Another recent find is the artist Amedeo Modigliani, as featured in a recent NY Times article:
- A recent biography "recasts the artist’s character from dissolute victim to active performer, one who controlled the way his life would be viewed by his contemporaries, and by history."
- "[H]e tended to carry himself like a prince. And the experience of having survived a series of childhood health crises, including tuberculosis, only increased his sense of exceptionalism.
- "Unsurprisingly, he viewed artists as privileged beings. At 17, he wrote that as a species they had “different rights, different values than do normal, ordinary people because we have different needs which put us — it has to be said and you must believe it — above their moral standards."
- In seeking financial support: "Sometimes it came in sustained relationships with women like the British journalist and poet Beatrice Hastings. Hastings, under the name Alice Morning, wrote a running account of the Parisian art scene for an avant-garde journal called The New Age. She had a caregiver’s temperament (she collected stray animals and nursed wounded wasps back to health) and money she didn’t mind sharing, and she liked to get high. She was everything he needed.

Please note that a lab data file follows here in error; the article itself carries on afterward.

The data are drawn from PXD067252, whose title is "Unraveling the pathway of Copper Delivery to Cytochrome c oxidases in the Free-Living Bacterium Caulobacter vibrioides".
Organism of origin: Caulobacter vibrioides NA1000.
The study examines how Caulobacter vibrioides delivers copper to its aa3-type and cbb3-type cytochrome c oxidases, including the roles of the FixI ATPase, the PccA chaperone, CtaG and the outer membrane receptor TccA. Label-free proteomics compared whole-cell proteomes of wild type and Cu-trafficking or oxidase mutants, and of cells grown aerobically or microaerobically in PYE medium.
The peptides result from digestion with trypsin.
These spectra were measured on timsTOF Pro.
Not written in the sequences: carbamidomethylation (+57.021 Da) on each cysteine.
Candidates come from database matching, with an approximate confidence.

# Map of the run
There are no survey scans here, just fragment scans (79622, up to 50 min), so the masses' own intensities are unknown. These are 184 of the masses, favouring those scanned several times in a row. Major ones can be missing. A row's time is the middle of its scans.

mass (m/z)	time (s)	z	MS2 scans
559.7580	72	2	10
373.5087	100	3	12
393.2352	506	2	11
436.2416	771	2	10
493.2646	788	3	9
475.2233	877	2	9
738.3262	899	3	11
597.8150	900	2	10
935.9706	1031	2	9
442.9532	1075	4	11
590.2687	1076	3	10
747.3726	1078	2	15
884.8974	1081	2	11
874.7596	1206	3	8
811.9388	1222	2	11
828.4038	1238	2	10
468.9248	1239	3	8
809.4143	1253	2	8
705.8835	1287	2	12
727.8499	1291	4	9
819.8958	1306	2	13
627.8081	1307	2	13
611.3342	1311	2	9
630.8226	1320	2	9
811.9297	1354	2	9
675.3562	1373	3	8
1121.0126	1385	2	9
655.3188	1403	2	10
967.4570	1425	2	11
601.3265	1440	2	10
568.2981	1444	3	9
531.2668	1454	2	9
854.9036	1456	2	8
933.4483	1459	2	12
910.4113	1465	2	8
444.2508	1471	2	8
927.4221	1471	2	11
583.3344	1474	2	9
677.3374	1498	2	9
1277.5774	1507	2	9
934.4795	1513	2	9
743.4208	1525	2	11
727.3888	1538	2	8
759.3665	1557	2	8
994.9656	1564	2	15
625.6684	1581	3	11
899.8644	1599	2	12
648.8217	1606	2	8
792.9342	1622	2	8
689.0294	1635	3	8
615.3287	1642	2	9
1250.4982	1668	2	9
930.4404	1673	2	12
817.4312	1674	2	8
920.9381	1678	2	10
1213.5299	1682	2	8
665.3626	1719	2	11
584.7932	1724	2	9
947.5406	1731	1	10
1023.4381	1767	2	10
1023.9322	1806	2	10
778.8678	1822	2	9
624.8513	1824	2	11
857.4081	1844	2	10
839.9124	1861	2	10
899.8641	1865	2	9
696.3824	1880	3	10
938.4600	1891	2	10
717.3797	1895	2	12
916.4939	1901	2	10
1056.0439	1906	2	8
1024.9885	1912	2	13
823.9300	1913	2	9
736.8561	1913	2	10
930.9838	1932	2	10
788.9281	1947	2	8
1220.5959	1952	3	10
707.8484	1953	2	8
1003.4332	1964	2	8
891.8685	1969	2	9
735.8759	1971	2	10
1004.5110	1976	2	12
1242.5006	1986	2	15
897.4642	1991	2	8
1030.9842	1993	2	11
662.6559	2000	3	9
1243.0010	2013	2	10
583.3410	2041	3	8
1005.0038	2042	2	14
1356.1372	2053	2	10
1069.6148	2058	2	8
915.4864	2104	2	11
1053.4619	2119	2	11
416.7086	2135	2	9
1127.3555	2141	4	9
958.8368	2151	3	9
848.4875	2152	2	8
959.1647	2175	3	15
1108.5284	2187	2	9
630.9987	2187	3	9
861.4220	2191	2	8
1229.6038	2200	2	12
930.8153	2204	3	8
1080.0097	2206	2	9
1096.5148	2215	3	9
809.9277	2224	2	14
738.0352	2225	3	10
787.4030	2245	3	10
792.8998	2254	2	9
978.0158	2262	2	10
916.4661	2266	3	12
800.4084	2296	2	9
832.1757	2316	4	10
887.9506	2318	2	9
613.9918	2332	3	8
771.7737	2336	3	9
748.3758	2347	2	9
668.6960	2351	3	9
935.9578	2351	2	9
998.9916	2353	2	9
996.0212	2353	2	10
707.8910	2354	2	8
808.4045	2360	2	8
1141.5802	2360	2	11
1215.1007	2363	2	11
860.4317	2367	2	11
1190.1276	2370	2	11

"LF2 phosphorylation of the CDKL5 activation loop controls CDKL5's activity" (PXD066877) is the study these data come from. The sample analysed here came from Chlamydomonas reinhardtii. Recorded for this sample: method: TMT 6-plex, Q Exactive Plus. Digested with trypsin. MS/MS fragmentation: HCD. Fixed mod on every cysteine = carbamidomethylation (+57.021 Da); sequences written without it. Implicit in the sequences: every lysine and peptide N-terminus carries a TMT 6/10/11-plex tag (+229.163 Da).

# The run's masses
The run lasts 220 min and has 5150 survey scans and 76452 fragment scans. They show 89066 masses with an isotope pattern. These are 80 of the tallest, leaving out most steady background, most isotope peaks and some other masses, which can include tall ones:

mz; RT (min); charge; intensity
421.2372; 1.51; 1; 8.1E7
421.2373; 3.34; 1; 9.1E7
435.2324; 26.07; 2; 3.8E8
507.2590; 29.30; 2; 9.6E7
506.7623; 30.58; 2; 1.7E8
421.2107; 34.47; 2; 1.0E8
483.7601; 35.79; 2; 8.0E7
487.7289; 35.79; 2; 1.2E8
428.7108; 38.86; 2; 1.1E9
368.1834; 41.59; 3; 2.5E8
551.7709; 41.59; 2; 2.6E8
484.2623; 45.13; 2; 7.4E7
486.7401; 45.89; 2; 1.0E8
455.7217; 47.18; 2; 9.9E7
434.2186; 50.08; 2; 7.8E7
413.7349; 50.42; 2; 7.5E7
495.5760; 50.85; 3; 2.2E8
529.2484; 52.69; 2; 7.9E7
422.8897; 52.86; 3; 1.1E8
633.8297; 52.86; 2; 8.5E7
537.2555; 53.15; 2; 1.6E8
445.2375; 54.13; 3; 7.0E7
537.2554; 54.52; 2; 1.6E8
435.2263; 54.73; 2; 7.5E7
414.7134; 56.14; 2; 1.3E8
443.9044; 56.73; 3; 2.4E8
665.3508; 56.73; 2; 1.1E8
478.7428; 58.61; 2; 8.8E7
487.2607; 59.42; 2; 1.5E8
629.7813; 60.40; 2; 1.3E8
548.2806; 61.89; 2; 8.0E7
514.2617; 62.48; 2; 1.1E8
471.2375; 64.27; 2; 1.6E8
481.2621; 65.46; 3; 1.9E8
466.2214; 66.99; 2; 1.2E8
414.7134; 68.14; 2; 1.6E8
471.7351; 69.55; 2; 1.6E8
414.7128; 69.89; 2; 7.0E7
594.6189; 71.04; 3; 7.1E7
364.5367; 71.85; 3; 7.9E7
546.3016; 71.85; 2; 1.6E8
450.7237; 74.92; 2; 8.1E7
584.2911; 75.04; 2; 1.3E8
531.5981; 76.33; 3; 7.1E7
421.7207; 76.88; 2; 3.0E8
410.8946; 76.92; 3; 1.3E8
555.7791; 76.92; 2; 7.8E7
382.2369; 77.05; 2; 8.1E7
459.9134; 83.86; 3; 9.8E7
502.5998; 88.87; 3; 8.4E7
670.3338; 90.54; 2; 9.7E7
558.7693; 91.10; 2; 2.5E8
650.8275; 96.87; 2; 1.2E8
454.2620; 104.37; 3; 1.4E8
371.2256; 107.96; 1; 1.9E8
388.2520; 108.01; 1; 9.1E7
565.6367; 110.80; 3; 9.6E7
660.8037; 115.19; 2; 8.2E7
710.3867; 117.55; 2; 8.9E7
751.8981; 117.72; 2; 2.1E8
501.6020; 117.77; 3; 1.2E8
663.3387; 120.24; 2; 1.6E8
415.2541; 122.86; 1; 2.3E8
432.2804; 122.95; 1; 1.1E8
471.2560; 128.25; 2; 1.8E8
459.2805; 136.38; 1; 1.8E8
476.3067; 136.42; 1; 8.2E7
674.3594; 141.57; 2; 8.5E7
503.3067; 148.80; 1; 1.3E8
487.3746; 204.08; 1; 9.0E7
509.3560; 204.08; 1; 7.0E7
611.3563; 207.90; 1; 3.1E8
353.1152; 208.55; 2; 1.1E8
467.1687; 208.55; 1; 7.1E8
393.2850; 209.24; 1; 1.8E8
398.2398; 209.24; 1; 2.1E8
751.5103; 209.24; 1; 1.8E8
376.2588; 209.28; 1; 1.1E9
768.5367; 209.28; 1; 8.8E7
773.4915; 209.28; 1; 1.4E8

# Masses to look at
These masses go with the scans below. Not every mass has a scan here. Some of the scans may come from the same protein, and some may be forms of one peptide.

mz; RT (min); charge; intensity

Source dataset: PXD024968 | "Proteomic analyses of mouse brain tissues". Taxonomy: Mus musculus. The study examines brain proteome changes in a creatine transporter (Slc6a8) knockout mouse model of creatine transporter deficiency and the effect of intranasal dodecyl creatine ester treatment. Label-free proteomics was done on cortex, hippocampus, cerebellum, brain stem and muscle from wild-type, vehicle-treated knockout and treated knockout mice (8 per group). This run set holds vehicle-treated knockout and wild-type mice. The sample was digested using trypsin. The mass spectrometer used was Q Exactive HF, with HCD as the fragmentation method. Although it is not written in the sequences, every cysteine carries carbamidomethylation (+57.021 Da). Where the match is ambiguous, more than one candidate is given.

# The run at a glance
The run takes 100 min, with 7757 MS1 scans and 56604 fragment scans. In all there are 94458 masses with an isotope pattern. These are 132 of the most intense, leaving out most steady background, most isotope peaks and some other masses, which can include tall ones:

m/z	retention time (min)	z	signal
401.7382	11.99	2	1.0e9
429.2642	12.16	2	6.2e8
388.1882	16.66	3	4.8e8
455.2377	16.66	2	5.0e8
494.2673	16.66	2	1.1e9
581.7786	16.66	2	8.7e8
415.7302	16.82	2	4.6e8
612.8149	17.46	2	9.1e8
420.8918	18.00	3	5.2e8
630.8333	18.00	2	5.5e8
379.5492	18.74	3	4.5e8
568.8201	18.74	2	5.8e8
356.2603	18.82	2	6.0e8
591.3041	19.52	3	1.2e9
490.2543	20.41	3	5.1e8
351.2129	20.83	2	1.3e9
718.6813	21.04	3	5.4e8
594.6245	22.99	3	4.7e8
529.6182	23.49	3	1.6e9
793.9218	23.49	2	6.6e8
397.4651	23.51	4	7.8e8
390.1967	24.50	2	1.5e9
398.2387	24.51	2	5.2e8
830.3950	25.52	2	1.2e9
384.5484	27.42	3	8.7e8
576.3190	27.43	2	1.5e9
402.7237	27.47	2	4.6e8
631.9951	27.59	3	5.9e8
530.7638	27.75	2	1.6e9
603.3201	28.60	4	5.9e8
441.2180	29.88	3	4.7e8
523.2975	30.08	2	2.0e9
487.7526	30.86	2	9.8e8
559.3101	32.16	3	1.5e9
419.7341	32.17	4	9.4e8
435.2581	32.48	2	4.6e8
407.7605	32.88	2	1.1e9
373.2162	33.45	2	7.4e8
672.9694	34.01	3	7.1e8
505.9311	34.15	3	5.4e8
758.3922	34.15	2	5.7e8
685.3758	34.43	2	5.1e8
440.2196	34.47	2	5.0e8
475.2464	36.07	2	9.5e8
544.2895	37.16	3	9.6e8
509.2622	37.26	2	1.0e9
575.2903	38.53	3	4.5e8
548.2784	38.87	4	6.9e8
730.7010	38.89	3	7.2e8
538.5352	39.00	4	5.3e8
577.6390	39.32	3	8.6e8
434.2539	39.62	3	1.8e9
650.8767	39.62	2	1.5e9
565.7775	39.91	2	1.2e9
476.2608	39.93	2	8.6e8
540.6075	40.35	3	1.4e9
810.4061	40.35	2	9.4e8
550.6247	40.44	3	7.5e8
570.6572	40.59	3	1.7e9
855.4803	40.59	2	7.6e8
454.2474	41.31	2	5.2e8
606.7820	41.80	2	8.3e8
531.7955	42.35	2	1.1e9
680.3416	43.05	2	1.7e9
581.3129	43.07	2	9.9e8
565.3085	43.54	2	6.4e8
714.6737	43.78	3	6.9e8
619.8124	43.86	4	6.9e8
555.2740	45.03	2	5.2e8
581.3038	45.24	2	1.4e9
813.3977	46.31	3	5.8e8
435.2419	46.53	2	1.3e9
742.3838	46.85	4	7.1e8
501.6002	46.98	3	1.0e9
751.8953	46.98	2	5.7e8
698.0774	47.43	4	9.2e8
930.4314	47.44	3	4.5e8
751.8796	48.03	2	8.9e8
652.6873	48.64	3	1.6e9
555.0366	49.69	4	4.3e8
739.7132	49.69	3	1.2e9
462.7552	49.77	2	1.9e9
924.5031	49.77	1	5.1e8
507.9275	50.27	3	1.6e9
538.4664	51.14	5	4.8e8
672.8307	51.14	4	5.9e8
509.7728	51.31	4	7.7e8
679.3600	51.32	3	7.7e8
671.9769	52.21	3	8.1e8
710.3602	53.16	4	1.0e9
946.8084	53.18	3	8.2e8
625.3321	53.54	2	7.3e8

- "[H]e consciously used intoxicants as a cover to hide a “great secret,” that being the recurrence of his tuberculosis. . . . Modigliani, terrified of the social ostracism that would result if he were known to have the highly contagious disease, deliberately fostered a reputation as an alcoholic and addict to prevent detection. This cover allowed him to freely drink the wine that soothed his coughing, use the drugs that gave him energy to work — his output of paintings surged in his last years — and pass off as drunk and disorderly any irritable or violent outbursts. . . . [T]he very idea of someone keeping quiet about a lethal and contagious disease raises serious ethical issues. Did he ever warn his friends, and his countless lovers, about their risk of infection from him? We have no evidence one way or the other."
- "[O]ne of his dealers, described him as 'all charm, all impulsiveness, all disdain.' The writer Max Jacob, who was very much part of Modigliani’s bohemian crowd, called him 'the most unpleasant man I knew. Proud, angry, insensitive, wicked.'"
- Cheated on his pregnant, teenage girlfriend, who killed herself days after he died.